An innovative project carried out by WSP Opus for Owl Farm has created a greater understanding of how wetlands can be used as a tool for the management of farm nutrient runoff.

Sharing expertise

Owl Farm on the site of St Peter’s School in Cambridge, is a joint venture demonstration dairy farm between St Peter’s School and Lincoln University. As a result of extensive research carried out here, Waikato farmers have access to world class resources, information and on-farm practices.

Stephen McNally, Head of Primary Industries, says WSP Opus has had a long and positive association with the school, sharing broad expertise in planning, ecological science and farm infrastructure engineering.

“It’s been our immense pleasure to share this knowledge with programme participants and see the positive and significant benefits this work has, particularly as it contributes to future food security for our communities.”

Harnessing nature

Environmental pollutants generated from agricultural fertilisers and livestock are carried in the water leaving farms and make their way into waterways, impacting water quality. It’s an issue that industry is working hard to address.

WSP Opus designed and established a wetland on Owl Farm to investigate the use of wetlands in a farming context as a way of removing nitrogen from the water.

The project involved the assessment of the extent of surface flows and ground water seepage, selection of a suitable site, hydraulic design, planting plans and construction supervision – including dealing with geotechnical solutions.

McNally says the project has offered up insights on the design of wetlands.

“We’re aware of overly simplistic wetland designs that don’t fully consider the biological and hydraulic processes to be truly effective. While biodiversity is an outcome, a good wetland needs to be much more than an aesthetic feature or duck pond.”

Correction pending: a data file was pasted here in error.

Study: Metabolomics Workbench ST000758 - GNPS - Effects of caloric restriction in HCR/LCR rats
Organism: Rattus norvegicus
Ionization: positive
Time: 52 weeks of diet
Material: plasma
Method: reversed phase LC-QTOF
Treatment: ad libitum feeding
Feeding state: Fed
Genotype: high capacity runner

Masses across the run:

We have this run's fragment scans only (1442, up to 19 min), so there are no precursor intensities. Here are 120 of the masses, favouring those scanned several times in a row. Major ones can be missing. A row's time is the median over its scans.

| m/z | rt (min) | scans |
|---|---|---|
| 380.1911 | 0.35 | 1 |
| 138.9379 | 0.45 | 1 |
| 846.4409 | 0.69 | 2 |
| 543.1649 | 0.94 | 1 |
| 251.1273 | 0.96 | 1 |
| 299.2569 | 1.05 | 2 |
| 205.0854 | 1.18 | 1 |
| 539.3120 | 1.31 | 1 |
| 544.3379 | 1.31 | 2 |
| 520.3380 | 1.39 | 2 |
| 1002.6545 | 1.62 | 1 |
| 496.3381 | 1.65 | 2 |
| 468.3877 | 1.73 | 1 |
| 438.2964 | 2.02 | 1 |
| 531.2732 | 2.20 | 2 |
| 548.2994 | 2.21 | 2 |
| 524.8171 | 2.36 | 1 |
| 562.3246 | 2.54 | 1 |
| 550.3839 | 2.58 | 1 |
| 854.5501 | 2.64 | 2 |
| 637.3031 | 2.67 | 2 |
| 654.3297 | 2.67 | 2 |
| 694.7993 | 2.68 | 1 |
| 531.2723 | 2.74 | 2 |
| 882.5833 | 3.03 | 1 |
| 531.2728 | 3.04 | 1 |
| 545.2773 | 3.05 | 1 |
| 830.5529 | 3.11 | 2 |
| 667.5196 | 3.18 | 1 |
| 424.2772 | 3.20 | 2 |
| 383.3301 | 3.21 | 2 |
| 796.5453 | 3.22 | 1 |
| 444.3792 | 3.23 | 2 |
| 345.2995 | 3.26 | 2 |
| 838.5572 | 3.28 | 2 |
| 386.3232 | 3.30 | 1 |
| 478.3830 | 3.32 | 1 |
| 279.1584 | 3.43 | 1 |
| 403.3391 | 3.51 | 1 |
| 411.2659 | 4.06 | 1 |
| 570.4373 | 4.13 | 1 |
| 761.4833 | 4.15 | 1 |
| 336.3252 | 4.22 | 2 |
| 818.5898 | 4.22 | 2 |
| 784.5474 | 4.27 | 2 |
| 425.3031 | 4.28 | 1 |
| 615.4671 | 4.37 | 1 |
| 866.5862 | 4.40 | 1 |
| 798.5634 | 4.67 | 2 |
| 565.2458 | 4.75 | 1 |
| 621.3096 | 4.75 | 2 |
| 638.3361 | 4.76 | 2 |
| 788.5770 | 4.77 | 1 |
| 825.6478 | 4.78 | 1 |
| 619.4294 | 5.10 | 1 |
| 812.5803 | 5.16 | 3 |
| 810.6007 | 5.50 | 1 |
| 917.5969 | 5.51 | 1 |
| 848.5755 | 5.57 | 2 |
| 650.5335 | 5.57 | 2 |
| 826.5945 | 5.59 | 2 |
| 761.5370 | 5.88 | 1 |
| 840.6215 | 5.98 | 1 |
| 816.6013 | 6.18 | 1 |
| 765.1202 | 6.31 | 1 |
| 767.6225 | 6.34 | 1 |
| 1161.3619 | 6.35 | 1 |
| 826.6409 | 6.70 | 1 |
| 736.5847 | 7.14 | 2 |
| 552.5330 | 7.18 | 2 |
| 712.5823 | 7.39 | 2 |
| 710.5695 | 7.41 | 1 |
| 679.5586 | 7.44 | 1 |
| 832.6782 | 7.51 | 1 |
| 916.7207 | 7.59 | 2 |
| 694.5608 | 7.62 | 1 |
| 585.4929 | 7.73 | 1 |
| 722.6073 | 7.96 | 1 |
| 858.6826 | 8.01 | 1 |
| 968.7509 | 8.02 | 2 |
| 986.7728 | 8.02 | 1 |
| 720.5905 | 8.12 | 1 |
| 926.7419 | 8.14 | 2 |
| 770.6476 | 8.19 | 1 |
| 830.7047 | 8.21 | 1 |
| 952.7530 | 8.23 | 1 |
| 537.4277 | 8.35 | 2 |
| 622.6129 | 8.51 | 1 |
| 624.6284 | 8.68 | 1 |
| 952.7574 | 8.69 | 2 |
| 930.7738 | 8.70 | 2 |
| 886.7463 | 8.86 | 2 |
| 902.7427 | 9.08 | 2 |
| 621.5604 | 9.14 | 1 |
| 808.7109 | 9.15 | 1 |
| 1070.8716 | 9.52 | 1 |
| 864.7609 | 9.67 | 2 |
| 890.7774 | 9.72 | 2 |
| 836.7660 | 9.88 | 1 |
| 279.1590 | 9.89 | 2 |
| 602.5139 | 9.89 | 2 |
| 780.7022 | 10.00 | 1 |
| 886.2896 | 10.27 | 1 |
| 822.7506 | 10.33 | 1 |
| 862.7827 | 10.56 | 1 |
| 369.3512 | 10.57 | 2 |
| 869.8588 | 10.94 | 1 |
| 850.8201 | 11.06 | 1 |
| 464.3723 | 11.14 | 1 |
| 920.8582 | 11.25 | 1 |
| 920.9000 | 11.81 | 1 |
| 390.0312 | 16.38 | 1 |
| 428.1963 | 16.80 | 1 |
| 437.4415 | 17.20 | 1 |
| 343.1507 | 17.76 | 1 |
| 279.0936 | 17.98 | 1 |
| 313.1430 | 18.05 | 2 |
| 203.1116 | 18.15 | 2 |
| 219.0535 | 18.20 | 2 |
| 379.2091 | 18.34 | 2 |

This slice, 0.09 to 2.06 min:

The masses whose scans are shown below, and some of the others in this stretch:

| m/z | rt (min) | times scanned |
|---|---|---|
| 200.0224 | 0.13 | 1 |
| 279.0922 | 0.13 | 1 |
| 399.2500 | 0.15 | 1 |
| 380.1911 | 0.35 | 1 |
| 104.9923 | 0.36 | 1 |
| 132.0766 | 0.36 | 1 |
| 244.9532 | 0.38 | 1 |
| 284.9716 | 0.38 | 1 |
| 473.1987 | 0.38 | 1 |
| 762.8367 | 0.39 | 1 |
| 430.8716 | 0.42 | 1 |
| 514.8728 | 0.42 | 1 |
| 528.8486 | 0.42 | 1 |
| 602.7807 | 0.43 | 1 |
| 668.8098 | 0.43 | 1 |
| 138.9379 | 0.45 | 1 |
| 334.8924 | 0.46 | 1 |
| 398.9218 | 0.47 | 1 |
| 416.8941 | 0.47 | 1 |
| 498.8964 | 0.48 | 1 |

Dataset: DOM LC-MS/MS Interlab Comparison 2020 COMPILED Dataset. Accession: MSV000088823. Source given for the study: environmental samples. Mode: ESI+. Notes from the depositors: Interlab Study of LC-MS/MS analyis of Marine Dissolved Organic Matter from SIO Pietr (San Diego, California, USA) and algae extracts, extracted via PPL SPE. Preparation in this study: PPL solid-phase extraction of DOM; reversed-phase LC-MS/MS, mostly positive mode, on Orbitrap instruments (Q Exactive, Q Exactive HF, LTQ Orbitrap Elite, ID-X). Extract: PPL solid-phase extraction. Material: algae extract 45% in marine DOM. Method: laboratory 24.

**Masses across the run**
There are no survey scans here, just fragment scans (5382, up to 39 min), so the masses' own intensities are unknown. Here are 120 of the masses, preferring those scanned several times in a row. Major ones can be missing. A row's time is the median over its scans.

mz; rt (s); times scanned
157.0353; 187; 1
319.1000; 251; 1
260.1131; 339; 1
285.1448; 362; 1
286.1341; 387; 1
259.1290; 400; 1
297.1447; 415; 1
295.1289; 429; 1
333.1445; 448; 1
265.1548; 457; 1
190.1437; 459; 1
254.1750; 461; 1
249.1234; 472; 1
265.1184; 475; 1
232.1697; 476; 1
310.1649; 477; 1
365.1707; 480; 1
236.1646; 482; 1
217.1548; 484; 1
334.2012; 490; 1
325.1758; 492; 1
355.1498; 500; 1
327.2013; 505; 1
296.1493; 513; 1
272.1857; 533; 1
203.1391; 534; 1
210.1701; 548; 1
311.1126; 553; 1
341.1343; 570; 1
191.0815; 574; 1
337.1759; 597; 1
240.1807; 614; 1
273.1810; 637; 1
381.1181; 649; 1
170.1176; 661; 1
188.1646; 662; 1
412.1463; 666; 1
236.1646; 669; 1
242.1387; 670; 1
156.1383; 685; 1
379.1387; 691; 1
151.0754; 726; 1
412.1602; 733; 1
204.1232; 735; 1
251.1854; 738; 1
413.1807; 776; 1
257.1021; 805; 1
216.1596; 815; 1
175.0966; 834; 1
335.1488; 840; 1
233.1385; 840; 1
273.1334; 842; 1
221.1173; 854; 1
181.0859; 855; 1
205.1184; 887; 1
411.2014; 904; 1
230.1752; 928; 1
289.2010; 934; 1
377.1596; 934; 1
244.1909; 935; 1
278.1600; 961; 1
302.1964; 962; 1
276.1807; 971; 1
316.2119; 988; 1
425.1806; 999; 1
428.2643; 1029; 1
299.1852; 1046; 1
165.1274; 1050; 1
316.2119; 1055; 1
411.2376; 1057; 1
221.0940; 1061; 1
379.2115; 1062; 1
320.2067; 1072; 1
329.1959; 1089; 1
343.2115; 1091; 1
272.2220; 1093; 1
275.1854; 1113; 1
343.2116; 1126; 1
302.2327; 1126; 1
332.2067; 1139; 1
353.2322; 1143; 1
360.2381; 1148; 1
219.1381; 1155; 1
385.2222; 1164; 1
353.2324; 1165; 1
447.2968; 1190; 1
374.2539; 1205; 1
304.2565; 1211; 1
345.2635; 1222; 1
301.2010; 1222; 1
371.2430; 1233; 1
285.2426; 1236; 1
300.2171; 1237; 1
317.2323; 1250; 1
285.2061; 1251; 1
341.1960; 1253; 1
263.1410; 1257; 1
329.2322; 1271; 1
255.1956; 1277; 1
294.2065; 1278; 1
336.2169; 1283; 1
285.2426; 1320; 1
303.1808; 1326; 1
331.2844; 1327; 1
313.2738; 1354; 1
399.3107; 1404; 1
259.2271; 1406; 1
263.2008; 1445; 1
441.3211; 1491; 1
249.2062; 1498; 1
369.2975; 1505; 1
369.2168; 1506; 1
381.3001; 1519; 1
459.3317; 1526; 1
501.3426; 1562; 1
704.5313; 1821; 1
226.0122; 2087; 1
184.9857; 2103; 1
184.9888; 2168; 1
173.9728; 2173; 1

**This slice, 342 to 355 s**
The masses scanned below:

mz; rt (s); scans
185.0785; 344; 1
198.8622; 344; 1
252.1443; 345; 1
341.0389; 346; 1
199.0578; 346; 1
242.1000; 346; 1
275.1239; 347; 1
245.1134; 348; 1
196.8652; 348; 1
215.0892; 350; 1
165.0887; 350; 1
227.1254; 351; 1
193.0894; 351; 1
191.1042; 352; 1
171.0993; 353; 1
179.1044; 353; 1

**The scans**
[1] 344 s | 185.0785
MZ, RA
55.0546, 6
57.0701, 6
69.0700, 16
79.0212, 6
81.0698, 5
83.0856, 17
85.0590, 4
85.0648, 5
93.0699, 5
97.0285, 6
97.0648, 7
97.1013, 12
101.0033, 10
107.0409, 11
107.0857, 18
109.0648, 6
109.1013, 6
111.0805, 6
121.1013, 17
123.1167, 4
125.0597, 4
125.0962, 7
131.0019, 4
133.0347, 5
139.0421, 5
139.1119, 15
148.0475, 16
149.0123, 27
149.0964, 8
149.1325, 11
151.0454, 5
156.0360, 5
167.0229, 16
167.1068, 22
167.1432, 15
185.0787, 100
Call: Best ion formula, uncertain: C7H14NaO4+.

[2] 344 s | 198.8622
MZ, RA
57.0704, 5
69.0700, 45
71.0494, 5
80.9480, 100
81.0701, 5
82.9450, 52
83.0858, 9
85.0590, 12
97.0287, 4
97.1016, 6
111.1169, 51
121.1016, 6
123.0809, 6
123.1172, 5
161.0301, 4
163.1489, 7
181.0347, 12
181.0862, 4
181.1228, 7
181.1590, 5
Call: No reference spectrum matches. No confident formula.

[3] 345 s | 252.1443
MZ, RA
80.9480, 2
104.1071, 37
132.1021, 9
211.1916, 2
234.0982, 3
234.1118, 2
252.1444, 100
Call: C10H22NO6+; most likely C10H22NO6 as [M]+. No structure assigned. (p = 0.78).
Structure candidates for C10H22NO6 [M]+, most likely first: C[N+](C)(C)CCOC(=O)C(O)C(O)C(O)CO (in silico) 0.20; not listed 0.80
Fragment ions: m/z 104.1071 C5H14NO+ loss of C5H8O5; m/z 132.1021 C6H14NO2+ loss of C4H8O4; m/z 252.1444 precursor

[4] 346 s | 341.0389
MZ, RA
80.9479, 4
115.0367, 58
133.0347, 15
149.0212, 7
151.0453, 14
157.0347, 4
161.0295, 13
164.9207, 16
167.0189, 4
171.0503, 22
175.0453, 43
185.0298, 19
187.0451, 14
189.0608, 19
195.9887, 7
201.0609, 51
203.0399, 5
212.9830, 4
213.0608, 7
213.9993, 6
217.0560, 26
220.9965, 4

He says that effective and sustainable land and nutrient management is fundamental to rural business success and long term operational viability.

While well designed and established wetlands that consider hydraulic, bioremediation and phytoremediation processes become largely self-sustaining, they do still need monitoring like any other business asset. Analysis of early data is extremely positive, suggesting that 60-90% of nitrate has been removed from water before entering the Waikato River. McNally says the project is now an integral part of the Owl Farm environment and its teaching function.

“For WSP Opus it’s been a great pleasure to see the opportunity the wetland has presented as an example for other farmers and as a learning experience for students in the sciences and agriculture programmes.”

Effective and sustainable land and nutrient management is fundamental to rural business success and long term operational viability.

Restoring kūkūwa

Over 150 years ago, when European settlement of New Zealand began, we had around 670,000 hectares of freshwater kūkūwa wetlands. Today more than 90% of these no longer exist.

Wetlands are of great cultural and spiritual significance to Māori. They provided Māori with food – wildfowl, tuna (eels) and other freshwater fish. They were also places to grow taro and harvest harakeke (flax) and other materials for medicinal, food, building and crafts.

During the pioneering era, wetlands were considered wastelands that needed to be drained in order to become ‘productive’ and this trend continued as land was reclaimed for agriculture. In recent years however there has been a considerable change in this approach, particularly as the vast benefits of wetlands have been better understood.

Peter Matthewson, Global Director – Water, says most New Zealanders want to do the right thing when it comes to improving water quality and is pleased to see change happening.

“With the greater intensification of farming we have a lot of nitrates running off land and into rivers which has changed the natural biology of waterways and the nitrification of lakes. A lot of farmers are taking really positive steps in terms of retiring land close to waterways and planting natives, and work in the area of these wetlands is adding to that knowledge.”

McNally says there has been a massive commitment of time, energy and cost from rural families and enterprises in managing their catchment.

“Some of the decisions in the past were probably based on the demands for a new nation finding its role. With a better-informed decision process and understanding of the sensitivity in balance it’s fallen to the current generation of land owners to redress past decisions.”

McNally says WSP Opus’ approach is to help clients seek solutions that have a much greater weighting on intergenerational outcomes armed with the latest technology, data and analysis to achieve security of safe affordable nutritional food while minimising the impact on the environment.